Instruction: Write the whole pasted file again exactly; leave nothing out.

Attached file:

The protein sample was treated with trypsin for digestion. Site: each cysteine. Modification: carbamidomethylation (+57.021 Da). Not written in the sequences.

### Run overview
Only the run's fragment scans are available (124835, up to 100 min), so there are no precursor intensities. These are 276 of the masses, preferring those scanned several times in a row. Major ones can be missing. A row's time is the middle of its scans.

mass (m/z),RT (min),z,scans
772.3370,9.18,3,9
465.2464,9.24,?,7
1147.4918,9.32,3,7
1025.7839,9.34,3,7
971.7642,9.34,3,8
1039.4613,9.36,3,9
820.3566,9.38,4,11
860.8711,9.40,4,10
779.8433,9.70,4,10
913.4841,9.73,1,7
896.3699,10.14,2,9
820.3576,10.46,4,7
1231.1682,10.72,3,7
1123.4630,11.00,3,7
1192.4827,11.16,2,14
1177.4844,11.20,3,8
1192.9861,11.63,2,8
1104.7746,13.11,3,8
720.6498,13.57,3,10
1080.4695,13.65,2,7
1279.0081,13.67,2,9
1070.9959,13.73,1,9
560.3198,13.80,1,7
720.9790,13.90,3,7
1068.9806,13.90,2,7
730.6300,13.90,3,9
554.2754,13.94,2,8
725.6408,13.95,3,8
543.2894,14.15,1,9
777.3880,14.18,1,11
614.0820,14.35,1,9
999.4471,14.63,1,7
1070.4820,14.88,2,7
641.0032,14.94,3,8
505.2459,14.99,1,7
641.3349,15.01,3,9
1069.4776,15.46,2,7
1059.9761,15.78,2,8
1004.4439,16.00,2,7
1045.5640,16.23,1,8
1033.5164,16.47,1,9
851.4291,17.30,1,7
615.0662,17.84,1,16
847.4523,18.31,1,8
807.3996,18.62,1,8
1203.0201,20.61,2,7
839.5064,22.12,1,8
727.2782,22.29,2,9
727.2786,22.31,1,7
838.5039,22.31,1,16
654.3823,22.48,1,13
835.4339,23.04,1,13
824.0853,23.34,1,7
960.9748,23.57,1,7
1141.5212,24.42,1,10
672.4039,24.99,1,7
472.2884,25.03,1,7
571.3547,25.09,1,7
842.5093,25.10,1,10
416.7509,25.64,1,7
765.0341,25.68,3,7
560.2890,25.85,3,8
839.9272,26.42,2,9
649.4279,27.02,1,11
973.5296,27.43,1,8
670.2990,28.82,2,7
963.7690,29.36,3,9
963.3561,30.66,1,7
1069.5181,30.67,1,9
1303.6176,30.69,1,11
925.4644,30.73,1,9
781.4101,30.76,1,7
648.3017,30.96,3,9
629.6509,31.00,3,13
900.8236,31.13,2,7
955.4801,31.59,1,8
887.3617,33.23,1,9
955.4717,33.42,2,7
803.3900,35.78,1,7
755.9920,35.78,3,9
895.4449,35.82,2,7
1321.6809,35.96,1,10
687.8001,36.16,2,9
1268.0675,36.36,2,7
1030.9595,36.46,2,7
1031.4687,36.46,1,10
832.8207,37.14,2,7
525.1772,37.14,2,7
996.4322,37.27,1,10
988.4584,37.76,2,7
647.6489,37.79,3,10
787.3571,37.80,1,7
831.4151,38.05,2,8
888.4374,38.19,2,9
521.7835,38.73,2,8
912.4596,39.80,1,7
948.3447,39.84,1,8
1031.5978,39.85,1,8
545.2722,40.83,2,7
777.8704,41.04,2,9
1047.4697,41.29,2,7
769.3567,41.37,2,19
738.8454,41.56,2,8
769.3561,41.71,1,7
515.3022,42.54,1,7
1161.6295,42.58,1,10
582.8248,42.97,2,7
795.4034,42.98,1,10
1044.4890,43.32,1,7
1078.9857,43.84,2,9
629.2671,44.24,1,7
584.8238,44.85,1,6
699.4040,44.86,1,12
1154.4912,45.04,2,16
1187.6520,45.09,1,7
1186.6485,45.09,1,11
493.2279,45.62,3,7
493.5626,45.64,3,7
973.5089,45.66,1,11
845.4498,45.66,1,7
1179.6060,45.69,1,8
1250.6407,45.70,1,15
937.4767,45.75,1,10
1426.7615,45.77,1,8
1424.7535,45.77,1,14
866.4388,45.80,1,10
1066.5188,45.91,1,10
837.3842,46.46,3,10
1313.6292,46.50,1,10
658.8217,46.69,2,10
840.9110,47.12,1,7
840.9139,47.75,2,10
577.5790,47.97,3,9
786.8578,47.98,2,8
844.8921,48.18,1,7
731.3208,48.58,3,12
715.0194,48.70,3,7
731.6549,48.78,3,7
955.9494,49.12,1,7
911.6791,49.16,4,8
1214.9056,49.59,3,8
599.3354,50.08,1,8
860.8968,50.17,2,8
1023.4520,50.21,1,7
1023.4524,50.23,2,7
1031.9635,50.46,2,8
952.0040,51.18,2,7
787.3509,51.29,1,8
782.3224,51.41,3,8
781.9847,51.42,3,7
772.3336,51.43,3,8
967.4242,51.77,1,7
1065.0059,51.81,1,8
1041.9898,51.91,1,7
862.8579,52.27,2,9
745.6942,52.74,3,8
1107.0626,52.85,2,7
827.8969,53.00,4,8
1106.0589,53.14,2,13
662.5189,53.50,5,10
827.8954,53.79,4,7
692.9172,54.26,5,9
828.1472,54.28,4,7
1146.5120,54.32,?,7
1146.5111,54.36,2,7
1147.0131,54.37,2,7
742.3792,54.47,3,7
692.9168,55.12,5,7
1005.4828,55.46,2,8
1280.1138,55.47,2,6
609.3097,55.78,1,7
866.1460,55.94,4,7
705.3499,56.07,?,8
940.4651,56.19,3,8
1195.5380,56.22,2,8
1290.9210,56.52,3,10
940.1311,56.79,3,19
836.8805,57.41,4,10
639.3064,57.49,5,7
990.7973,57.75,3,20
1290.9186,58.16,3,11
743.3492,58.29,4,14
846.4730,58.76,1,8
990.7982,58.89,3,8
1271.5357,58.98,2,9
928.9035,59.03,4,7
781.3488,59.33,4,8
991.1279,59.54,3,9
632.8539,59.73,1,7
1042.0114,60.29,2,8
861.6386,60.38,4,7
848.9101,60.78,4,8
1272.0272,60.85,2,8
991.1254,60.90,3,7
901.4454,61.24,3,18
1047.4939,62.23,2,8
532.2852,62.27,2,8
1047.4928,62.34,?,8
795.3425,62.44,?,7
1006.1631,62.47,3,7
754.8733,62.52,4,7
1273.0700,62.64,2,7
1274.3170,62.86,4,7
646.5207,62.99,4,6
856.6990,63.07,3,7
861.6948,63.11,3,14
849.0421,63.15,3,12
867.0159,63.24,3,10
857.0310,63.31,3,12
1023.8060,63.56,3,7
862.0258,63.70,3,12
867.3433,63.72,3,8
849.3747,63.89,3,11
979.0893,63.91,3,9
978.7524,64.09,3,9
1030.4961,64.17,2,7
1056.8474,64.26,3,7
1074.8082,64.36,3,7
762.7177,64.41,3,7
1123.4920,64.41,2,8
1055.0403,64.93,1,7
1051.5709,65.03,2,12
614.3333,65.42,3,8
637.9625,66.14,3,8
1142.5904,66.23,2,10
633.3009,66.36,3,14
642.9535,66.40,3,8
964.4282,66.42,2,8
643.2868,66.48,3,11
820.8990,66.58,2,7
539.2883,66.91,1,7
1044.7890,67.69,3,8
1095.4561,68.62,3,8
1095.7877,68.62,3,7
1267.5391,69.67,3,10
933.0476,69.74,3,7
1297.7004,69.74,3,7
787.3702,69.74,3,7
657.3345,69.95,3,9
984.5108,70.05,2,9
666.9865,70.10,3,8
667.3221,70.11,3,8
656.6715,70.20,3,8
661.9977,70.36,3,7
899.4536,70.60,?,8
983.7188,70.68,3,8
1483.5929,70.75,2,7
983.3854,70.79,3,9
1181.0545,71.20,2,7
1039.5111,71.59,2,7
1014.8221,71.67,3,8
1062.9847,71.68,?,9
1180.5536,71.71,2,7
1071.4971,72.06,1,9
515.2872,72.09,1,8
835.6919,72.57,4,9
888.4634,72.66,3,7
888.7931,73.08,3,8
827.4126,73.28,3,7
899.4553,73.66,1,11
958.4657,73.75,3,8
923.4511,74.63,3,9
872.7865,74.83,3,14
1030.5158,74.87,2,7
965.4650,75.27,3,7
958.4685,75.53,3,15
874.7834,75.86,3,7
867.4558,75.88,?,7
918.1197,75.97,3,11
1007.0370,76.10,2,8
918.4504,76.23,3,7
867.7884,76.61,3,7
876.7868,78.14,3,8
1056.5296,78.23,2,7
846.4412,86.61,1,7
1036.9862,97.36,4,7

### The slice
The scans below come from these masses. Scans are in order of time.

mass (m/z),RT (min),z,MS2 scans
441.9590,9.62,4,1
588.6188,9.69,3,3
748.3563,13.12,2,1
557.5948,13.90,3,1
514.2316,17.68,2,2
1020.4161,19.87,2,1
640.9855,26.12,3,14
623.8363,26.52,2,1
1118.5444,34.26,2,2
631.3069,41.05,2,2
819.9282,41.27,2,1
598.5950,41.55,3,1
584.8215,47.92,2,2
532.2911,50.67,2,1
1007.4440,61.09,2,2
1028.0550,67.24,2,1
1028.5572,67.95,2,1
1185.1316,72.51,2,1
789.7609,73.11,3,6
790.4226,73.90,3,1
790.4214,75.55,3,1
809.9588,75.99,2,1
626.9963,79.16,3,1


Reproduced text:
The protein sample was treated with trypsin for digestion. Site: each cysteine. Modification: carbamidomethylation (+57.021 Da). Not written in the sequences.

### Run overview
Only the run's fragment scans are available (124835, up to 100 min), so there are no precursor intensities. These are 276 of the masses, preferring those scanned several times in a row. Major ones can be missing. A row's time is the middle of its scans.

mass (m/z),RT (min),z,scans
772.3370,9.18,3,9
465.2464,9.24,?,7
1147.4918,9.32,3,7
1025.7839,9.34,3,7
971.7642,9.34,3,8
1039.4613,9.36,3,9
820.3566,9.38,4,11
860.8711,9.40,4,10
779.8433,9.70,4,10
913.4841,9.73,1,7
896.3699,10.14,2,9
820.3576,10.46,4,7
1231.1682,10.72,3,7
1123.4630,11.00,3,7
1192.4827,11.16,2,14
1177.4844,11.20,3,8
1192.9861,11.63,2,8
1104.7746,13.11,3,8
720.6498,13.57,3,10
1080.4695,13.65,2,7
1279.0081,13.67,2,9
1070.9959,13.73,1,9
560.3198,13.80,1,7
720.9790,13.90,3,7
1068.9806,13.90,2,7
730.6300,13.90,3,9
554.2754,13.94,2,8
725.6408,13.95,3,8
543.2894,14.15,1,9
777.3880,14.18,1,11
614.0820,14.35,1,9
999.4471,14.63,1,7
1070.4820,14.88,2,7
641.0032,14.94,3,8
505.2459,14.99,1,7
641.3349,15.01,3,9
1069.4776,15.46,2,7
1059.9761,15.78,2,8
1004.4439,16.00,2,7
1045.5640,16.23,1,8
1033.5164,16.47,1,9
851.4291,17.30,1,7
615.0662,17.84,1,16
847.4523,18.31,1,8
807.3996,18.62,1,8
1203.0201,20.61,2,7
839.5064,22.12,1,8
727.2782,22.29,2,9
727.2786,22.31,1,7
838.5039,22.31,1,16
654.3823,22.48,1,13
835.4339,23.04,1,13
824.0853,23.34,1,7
960.9748,23.57,1,7
1141.5212,24.42,1,10
672.4039,24.99,1,7
472.2884,25.03,1,7
571.3547,25.09,1,7
842.5093,25.10,1,10
416.7509,25.64,1,7
765.0341,25.68,3,7
560.2890,25.85,3,8
839.9272,26.42,2,9
649.4279,27.02,1,11
973.5296,27.43,1,8
670.2990,28.82,2,7
963.7690,29.36,3,9
963.3561,30.66,1,7
1069.5181,30.67,1,9
1303.6176,30.69,1,11
925.4644,30.73,1,9
781.4101,30.76,1,7
648.3017,30.96,3,9
629.6509,31.00,3,13
900.8236,31.13,2,7
955.4801,31.59,1,8
887.3617,33.23,1,9
955.4717,33.42,2,7
803.3900,35.78,1,7
755.9920,35.78,3,9
895.4449,35.82,2,7
1321.6809,35.96,1,10
687.8001,36.16,2,9
1268.0675,36.36,2,7
1030.9595,36.46,2,7
1031.4687,36.46,1,10
832.8207,37.14,2,7
525.1772,37.14,2,7
996.4322,37.27,1,10
988.4584,37.76,2,7
647.6489,37.79,3,10
787.3571,37.80,1,7
831.4151,38.05,2,8
888.4374,38.19,2,9
521.7835,38.73,2,8
912.4596,39.80,1,7
948.3447,39.84,1,8
1031.5978,39.85,1,8
545.2722,40.83,2,7
777.8704,41.04,2,9
1047.4697,41.29,2,7
769.3567,41.37,2,19
738.8454,41.56,2,8
769.3561,41.71,1,7
515.3022,42.54,1,7
1161.6295,42.58,1,10
582.8248,42.97,2,7
795.4034,42.98,1,10
1044.4890,43.32,1,7
1078.9857,43.84,2,9
629.2671,44.24,1,7
584.8238,44.85,1,6
699.4040,44.86,1,12
1154.4912,45.04,2,16
1187.6520,45.09,1,7
1186.6485,45.09,1,11
493.2279,45.62,3,7
493.5626,45.64,3,7
973.5089,45.66,1,11
845.4498,45.66,1,7
1179.6060,45.69,1,8
1250.6407,45.70,1,15
937.4767,45.75,1,10
1426.7615,45.77,1,8
1424.7535,45.77,1,14
866.4388,45.80,1,10
1066.5188,45.91,1,10
837.3842,46.46,3,10
1313.6292,46.50,1,10
658.8217,46.69,2,10
840.9110,47.12,1,7
840.9139,47.75,2,10
577.5790,47.97,3,9
786.8578,47.98,2,8
844.8921,48.18,1,7
731.3208,48.58,3,12
715.0194,48.70,3,7
731.6549,48.78,3,7
955.9494,49.12,1,7
911.6791,49.16,4,8
1214.9056,49.59,3,8
599.3354,50.08,1,8
860.8968,50.17,2,8
1023.4520,50.21,1,7
1023.4524,50.23,2,7
1031.9635,50.46,2,8
952.0040,51.18,2,7
787.3509,51.29,1,8
782.3224,51.41,3,8
781.9847,51.42,3,7
772.3336,51.43,3,8
967.4242,51.77,1,7
1065.0059,51.81,1,8
1041.9898,51.91,1,7
862.8579,52.27,2,9
745.6942,52.74,3,8
1107.0626,52.85,2,7
827.8969,53.00,4,8
1106.0589,53.14,2,13
662.5189,53.50,5,10
827.8954,53.79,4,7
692.9172,54.26,5,9
828.1472,54.28,4,7
1146.5120,54.32,?,7
1146.5111,54.36,2,7
1147.0131,54.37,2,7
742.3792,54.47,3,7
692.9168,55.12,5,7
1005.4828,55.46,2,8
1280.1138,55.47,2,6
609.3097,55.78,1,7
866.1460,55.94,4,7
705.3499,56.07,?,8
940.4651,56.19,3,8
1195.5380,56.22,2,8
1290.9210,56.52,3,10
940.1311,56.79,3,19
836.8805,57.41,4,10
639.3064,57.49,5,7
990.7973,57.75,3,20
1290.9186,58.16,3,11
743.3492,58.29,4,14
846.4730,58.76,1,8
990.7982,58.89,3,8
1271.5357,58.98,2,9
928.9035,59.03,4,7
781.3488,59.33,4,8
991.1279,59.54,3,9
632.8539,59.73,1,7
1042.0114,60.29,2,8
861.6386,60.38,4,7
848.9101,60.78,4,8
1272.0272,60.85,2,8
991.1254,60.90,3,7
901.4454,61.24,3,18
1047.4939,62.23,2,8
532.2852,62.27,2,8
1047.4928,62.34,?,8
795.3425,62.44,?,7
1006.1631,62.47,3,7
754.8733,62.52,4,7
1273.0700,62.64,2,7
1274.3170,62.86,4,7
646.5207,62.99,4,6
856.6990,63.07,3,7
861.6948,63.11,3,14
849.0421,63.15,3,12
867.0159,63.24,3,10
857.0310,63.31,3,12
1023.8060,63.56,3,7
862.0258,63.70,3,12
867.3433,63.72,3,8
849.3747,63.89,3,11
979.0893,63.91,3,9
978.7524,64.09,3,9
1030.4961,64.17,2,7
1056.8474,64.26,3,7
1074.8082,64.36,3,7
762.7177,64.41,3,7
1123.4920,64.41,2,8
1055.0403,64.93,1,7
1051.5709,65.03,2,12
614.3333,65.42,3,8
637.9625,66.14,3,8
1142.5904,66.23,2,10
633.3009,66.36,3,14
642.9535,66.40,3,8
964.4282,66.42,2,8
643.2868,66.48,3,11
820.8990,66.58,2,7
539.2883,66.91,1,7
1044.7890,67.69,3,8
1095.4561,68.62,3,8
1095.7877,68.62,3,7
1267.5391,69.67,3,10
933.0476,69.74,3,7
1297.7004,69.74,3,7
787.3702,69.74,3,7
657.3345,69.95,3,9
984.5108,70.05,2,9
666.9865,70.10,3,8
667.3221,70.11,3,8
656.6715,70.20,3,8
661.9977,70.36,3,7
899.4536,70.60,?,8
983.7188,70.68,3,8
1483.5929,70.75,2,7
983.3854,70.79,3,9
1181.0545,71.20,2,7
1039.5111,71.59,2,7
1014.8221,71.67,3,8
1062.9847,71.68,?,9
1180.5536,71.71,2,7
1071.4971,72.06,1,9
515.2872,72.09,1,8
835.6919,72.57,4,9
888.4634,72.66,3,7
888.7931,73.08,3,8
827.4126,73.28,3,7
899.4553,73.66,1,11
958.4657,73.75,3,8
923.4511,74.63,3,9
872.7865,74.83,3,14
1030.5158,74.87,2,7
965.4650,75.27,3,7
958.4685,75.53,3,15
874.7834,75.86,3,7
867.4558,75.88,?,7
918.1197,75.97,3,11
1007.0370,76.10,2,8
918.4504,76.23,3,7
867.7884,76.61,3,7
876.7868,78.14,3,8
1056.5296,78.23,2,7
846.4412,86.61,1,7
1036.9862,97.36,4,7

### The slice
The scans below come from these masses. Scans are in order of time.

mass (m/z),RT (min),z,MS2 scans
441.9590,9.62,4,1
588.6188,9.69,3,3
748.3563,13.12,2,1
557.5948,13.90,3,1
514.2316,17.68,2,2
1020.4161,19.87,2,1
640.9855,26.12,3,14
623.8363,26.52,2,1
1118.5444,34.26,2,2
631.3069,41.05,2,2
819.9282,41.27,2,1
598.5950,41.55,3,1
584.8215,47.92,2,2
532.2911,50.67,2,1
1007.4440,61.09,2,2
1028.0550,67.24,2,1
1028.5572,67.95,2,1
1185.1316,72.51,2,1
789.7609,73.11,3,6
790.4226,73.90,3,1
790.4214,75.55,3,1
809.9588,75.99,2,1
626.9963,79.16,3,1